It’s Christmas and you are stringing up strands of tiny multi-colored lights. They’re everywhere in your apartment, like your friend from Hollywood had hers, once. Every room is bathed in glow, and it’s romantic in lowlight. It’s your second real place, and it has a little kitchen with a vintage stove that’s tiny, with a door that creaks loudly as it bangs shut, but you make it magic, with the music that you play. Your friends drop by all the time, from college, and you’re having parties on your own now.
You get the biggest tree possible. It’s huge and it goes all the way up to the ceiling. By now you have gotten more ornaments and lights and you are beginning to assemble an actual kitchen, on your own. You’re buying a mixer, and pots and pans from France that are red with enamel interiors.
You’re buying cookie sheets, and you are establishing traditions. Some of these come from your mother, and some from your grandmother. Across the street there is a park filled with pine cones and you gather them along with greenery that you can use for garlands. You spray them golden, just lightly like a dust, and pile them at the base of the tree, along with your carved wooden angel.
You’ve got cider with mulling spices going on the stove, and The Ink Spots are playing that year because this song runs over and over in your head after you’d seen the Chanel ad that used it on television. Your best friend lives upstairs in her little apartment — it’s even tinier than yours is — and the two of you are keeping an eye on each other from a distance. You’re watching each other choose boyfriends.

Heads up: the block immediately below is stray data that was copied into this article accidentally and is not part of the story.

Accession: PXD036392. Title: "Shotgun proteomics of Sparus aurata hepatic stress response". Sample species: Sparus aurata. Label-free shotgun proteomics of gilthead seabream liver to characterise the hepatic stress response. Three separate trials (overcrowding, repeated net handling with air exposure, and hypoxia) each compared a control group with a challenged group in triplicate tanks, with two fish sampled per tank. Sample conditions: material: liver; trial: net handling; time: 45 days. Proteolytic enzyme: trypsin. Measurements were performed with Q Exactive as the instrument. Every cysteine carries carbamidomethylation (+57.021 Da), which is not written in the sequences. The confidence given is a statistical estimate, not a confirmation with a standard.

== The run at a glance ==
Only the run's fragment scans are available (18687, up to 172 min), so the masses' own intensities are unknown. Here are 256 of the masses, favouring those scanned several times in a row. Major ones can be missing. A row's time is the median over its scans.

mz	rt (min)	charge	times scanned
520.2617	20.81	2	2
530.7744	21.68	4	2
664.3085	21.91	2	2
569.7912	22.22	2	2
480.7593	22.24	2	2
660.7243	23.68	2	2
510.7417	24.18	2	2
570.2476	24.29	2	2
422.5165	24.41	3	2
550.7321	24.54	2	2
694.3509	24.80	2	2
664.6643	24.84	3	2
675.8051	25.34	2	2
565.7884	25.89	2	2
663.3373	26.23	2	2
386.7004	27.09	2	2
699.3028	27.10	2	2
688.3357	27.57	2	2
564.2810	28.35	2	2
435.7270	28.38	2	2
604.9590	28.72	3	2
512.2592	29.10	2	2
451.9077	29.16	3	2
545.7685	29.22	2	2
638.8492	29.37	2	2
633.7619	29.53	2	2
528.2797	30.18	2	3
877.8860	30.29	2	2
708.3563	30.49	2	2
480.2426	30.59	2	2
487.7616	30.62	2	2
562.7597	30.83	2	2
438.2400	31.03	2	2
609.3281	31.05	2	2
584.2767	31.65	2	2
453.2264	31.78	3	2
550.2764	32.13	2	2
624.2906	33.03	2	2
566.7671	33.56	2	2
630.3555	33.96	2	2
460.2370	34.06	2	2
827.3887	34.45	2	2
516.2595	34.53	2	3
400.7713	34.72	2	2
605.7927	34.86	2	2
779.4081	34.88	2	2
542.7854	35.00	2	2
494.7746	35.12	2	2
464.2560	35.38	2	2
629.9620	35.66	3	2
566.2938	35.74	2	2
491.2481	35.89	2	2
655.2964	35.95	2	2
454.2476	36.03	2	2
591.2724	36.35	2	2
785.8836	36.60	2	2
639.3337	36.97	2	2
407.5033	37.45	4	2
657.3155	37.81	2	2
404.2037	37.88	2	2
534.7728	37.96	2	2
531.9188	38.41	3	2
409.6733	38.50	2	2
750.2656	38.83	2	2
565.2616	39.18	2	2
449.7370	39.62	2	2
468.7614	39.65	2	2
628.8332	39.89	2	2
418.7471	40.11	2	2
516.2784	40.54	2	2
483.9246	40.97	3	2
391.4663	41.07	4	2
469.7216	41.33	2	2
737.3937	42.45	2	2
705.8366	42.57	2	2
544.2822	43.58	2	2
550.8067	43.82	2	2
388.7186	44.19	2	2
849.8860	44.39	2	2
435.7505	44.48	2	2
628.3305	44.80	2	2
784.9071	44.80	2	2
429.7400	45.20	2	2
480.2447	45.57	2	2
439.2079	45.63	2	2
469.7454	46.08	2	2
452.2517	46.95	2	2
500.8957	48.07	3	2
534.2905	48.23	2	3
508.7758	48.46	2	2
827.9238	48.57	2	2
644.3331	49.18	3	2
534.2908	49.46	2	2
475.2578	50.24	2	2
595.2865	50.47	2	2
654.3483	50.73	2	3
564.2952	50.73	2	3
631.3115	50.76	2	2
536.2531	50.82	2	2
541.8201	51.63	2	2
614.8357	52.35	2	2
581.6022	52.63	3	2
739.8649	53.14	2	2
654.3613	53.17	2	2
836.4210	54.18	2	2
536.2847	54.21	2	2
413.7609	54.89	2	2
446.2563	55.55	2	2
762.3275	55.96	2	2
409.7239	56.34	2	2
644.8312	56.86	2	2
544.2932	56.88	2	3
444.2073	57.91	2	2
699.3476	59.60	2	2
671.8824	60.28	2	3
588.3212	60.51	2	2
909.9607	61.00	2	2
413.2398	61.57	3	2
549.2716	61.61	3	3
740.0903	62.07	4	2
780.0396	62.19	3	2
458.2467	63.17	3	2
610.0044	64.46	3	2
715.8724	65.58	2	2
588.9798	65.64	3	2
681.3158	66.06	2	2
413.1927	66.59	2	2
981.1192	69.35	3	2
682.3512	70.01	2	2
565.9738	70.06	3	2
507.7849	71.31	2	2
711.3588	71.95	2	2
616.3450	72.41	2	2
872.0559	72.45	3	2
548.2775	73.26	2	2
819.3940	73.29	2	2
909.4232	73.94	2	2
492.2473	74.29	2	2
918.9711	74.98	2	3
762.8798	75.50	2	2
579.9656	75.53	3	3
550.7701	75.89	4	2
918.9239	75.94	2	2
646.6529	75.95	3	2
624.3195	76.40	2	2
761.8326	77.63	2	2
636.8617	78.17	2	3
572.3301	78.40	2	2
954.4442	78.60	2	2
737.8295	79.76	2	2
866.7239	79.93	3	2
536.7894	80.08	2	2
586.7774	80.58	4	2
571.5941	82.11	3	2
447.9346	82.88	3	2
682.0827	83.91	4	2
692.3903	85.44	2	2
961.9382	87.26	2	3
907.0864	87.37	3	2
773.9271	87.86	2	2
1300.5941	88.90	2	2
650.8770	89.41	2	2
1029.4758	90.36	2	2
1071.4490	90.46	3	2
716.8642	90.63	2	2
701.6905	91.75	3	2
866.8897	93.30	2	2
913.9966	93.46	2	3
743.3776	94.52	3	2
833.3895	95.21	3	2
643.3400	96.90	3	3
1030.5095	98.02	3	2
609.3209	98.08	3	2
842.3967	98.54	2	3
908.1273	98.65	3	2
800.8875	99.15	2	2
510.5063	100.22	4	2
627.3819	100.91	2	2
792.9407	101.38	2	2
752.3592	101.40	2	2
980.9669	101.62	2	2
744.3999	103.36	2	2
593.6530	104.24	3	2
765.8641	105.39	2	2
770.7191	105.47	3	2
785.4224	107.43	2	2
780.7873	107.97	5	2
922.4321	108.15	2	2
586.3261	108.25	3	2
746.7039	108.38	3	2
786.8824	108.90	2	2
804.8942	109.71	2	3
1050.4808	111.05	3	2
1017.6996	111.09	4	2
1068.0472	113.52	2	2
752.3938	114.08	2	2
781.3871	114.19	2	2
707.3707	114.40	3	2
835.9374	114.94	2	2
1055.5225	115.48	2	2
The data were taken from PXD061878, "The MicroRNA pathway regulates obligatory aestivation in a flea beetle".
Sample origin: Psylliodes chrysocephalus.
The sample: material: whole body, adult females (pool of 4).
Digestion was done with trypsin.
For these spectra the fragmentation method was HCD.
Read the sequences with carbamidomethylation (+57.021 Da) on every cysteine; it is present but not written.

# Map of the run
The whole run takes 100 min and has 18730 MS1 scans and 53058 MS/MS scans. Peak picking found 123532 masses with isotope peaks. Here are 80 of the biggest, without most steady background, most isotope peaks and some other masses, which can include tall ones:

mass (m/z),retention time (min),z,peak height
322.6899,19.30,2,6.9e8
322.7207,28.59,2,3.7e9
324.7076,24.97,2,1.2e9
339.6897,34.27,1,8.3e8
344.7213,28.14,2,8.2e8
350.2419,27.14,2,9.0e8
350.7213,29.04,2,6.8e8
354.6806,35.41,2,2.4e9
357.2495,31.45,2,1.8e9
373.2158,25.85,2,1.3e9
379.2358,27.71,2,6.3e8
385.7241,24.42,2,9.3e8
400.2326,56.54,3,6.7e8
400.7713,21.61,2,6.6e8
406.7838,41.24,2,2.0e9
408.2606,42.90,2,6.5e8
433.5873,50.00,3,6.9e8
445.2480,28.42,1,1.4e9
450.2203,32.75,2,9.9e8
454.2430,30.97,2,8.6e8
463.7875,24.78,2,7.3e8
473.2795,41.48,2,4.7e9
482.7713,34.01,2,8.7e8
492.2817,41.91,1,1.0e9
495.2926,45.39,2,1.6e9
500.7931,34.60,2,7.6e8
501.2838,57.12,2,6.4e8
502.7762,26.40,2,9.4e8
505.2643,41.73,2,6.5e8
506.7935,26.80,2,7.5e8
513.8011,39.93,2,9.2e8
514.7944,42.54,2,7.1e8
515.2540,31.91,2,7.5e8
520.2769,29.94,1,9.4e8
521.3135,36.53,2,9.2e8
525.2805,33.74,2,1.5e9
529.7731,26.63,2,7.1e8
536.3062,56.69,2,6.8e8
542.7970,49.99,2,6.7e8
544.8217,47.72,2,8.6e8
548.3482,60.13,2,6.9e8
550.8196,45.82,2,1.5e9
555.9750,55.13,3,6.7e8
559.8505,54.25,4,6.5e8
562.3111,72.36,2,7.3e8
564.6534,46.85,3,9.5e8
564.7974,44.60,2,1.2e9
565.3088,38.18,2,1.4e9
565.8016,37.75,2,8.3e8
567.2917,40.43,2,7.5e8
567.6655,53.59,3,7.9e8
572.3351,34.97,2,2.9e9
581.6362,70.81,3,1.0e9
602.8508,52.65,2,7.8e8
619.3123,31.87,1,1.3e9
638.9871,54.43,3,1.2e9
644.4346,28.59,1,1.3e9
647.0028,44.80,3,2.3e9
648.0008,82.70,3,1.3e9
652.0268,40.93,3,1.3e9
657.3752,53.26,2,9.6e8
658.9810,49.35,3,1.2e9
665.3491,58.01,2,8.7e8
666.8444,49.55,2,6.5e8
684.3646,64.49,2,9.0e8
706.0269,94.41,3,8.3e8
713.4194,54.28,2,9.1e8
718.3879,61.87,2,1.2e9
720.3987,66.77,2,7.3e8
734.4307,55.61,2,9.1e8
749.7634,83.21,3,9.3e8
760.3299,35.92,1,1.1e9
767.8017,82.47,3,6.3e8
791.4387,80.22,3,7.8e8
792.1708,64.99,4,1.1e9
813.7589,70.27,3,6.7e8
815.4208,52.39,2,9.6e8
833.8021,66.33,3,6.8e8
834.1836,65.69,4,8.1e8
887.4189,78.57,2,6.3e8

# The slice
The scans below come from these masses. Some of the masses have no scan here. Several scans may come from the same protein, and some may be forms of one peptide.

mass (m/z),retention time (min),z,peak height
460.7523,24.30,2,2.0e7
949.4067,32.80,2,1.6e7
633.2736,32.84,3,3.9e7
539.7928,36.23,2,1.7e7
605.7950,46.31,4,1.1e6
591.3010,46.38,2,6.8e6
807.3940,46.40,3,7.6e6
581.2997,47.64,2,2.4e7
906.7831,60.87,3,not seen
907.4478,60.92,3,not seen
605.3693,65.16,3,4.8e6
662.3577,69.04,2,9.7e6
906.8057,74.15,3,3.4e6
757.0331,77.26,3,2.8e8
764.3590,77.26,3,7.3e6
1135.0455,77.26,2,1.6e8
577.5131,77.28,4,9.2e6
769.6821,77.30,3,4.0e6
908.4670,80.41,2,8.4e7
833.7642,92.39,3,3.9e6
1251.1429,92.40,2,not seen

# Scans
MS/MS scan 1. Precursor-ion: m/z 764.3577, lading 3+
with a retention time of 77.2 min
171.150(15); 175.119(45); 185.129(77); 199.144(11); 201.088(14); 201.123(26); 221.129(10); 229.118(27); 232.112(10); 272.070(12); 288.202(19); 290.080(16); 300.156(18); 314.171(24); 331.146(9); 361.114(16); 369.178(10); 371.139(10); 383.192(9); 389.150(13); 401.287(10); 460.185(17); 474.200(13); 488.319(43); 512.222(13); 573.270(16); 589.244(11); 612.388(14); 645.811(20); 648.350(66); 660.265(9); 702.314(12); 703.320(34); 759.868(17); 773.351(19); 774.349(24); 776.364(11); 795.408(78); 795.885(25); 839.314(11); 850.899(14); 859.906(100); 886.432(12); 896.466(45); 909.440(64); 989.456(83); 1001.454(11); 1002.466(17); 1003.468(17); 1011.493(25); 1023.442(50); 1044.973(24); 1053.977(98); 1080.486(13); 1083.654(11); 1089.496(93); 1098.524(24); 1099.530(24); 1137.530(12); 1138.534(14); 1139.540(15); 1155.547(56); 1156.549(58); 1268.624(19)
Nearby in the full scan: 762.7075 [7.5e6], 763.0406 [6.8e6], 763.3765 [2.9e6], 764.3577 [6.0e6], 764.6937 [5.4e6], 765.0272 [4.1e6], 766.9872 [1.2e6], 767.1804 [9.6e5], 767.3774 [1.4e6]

She invites you up for dinner and she is fixing a tuna casserole for him. Her mother taught her everything about how to keep men happy and she does this over and over again as the different ones arrive. She’s good at making homes, no matter where she lives. Your apartment is different. Sometimes you use the kitchen as a darkroom.
You knock on each other’s doors formally now. It’s different than when you were fourteen, giggling at a sleepover. A decade has gone by.
“Come in,” she says, and her eyes are full of glee. He’s so tall that his head full of blond hair just misses the low rafters. He’s sautéing mushrooms and smiling, and they have rock and roll on the radio and the two of them can’t keep their hands off of each other so you just smile sort of shyly at the whole thing.
She’s pouring water from the big pot full of noodles and the steam rises in her tiny kitchen that’s about half the size of yours, but her stove is normal sized. You wish you were more like her. More feminine, more of a woman, more of a housewife, more…
“John taught me how to make this,” she says, wielding paprika.
“You did?” you say.
“He’s a great cook.”
“Aren’t you?’ she says, throwing her arms around him.
They seem like a team that is going to last, is what you are thinking. They seem like they might make it and you want them to because you want this for her after so many boyfriends. She wants that for you, too, but the two of you never say it aloud to each other. It’s like you’re just watching as your lives unfold into your twenties and marriage is some far off horizon but it’s getting closer every year.
There is a glow that year, in the year the two of you become grown up. It glistens from your first ornaments and your first trees and your first little kitchens and your first pots and pans and the way you are learning to flow with men. She’s not speaking to her mother. She’s dropped her out of her life completely. It’s not a subject she wants to discuss with you, either. She invites your mother up. It’s as if your mother can be mother to her in those years.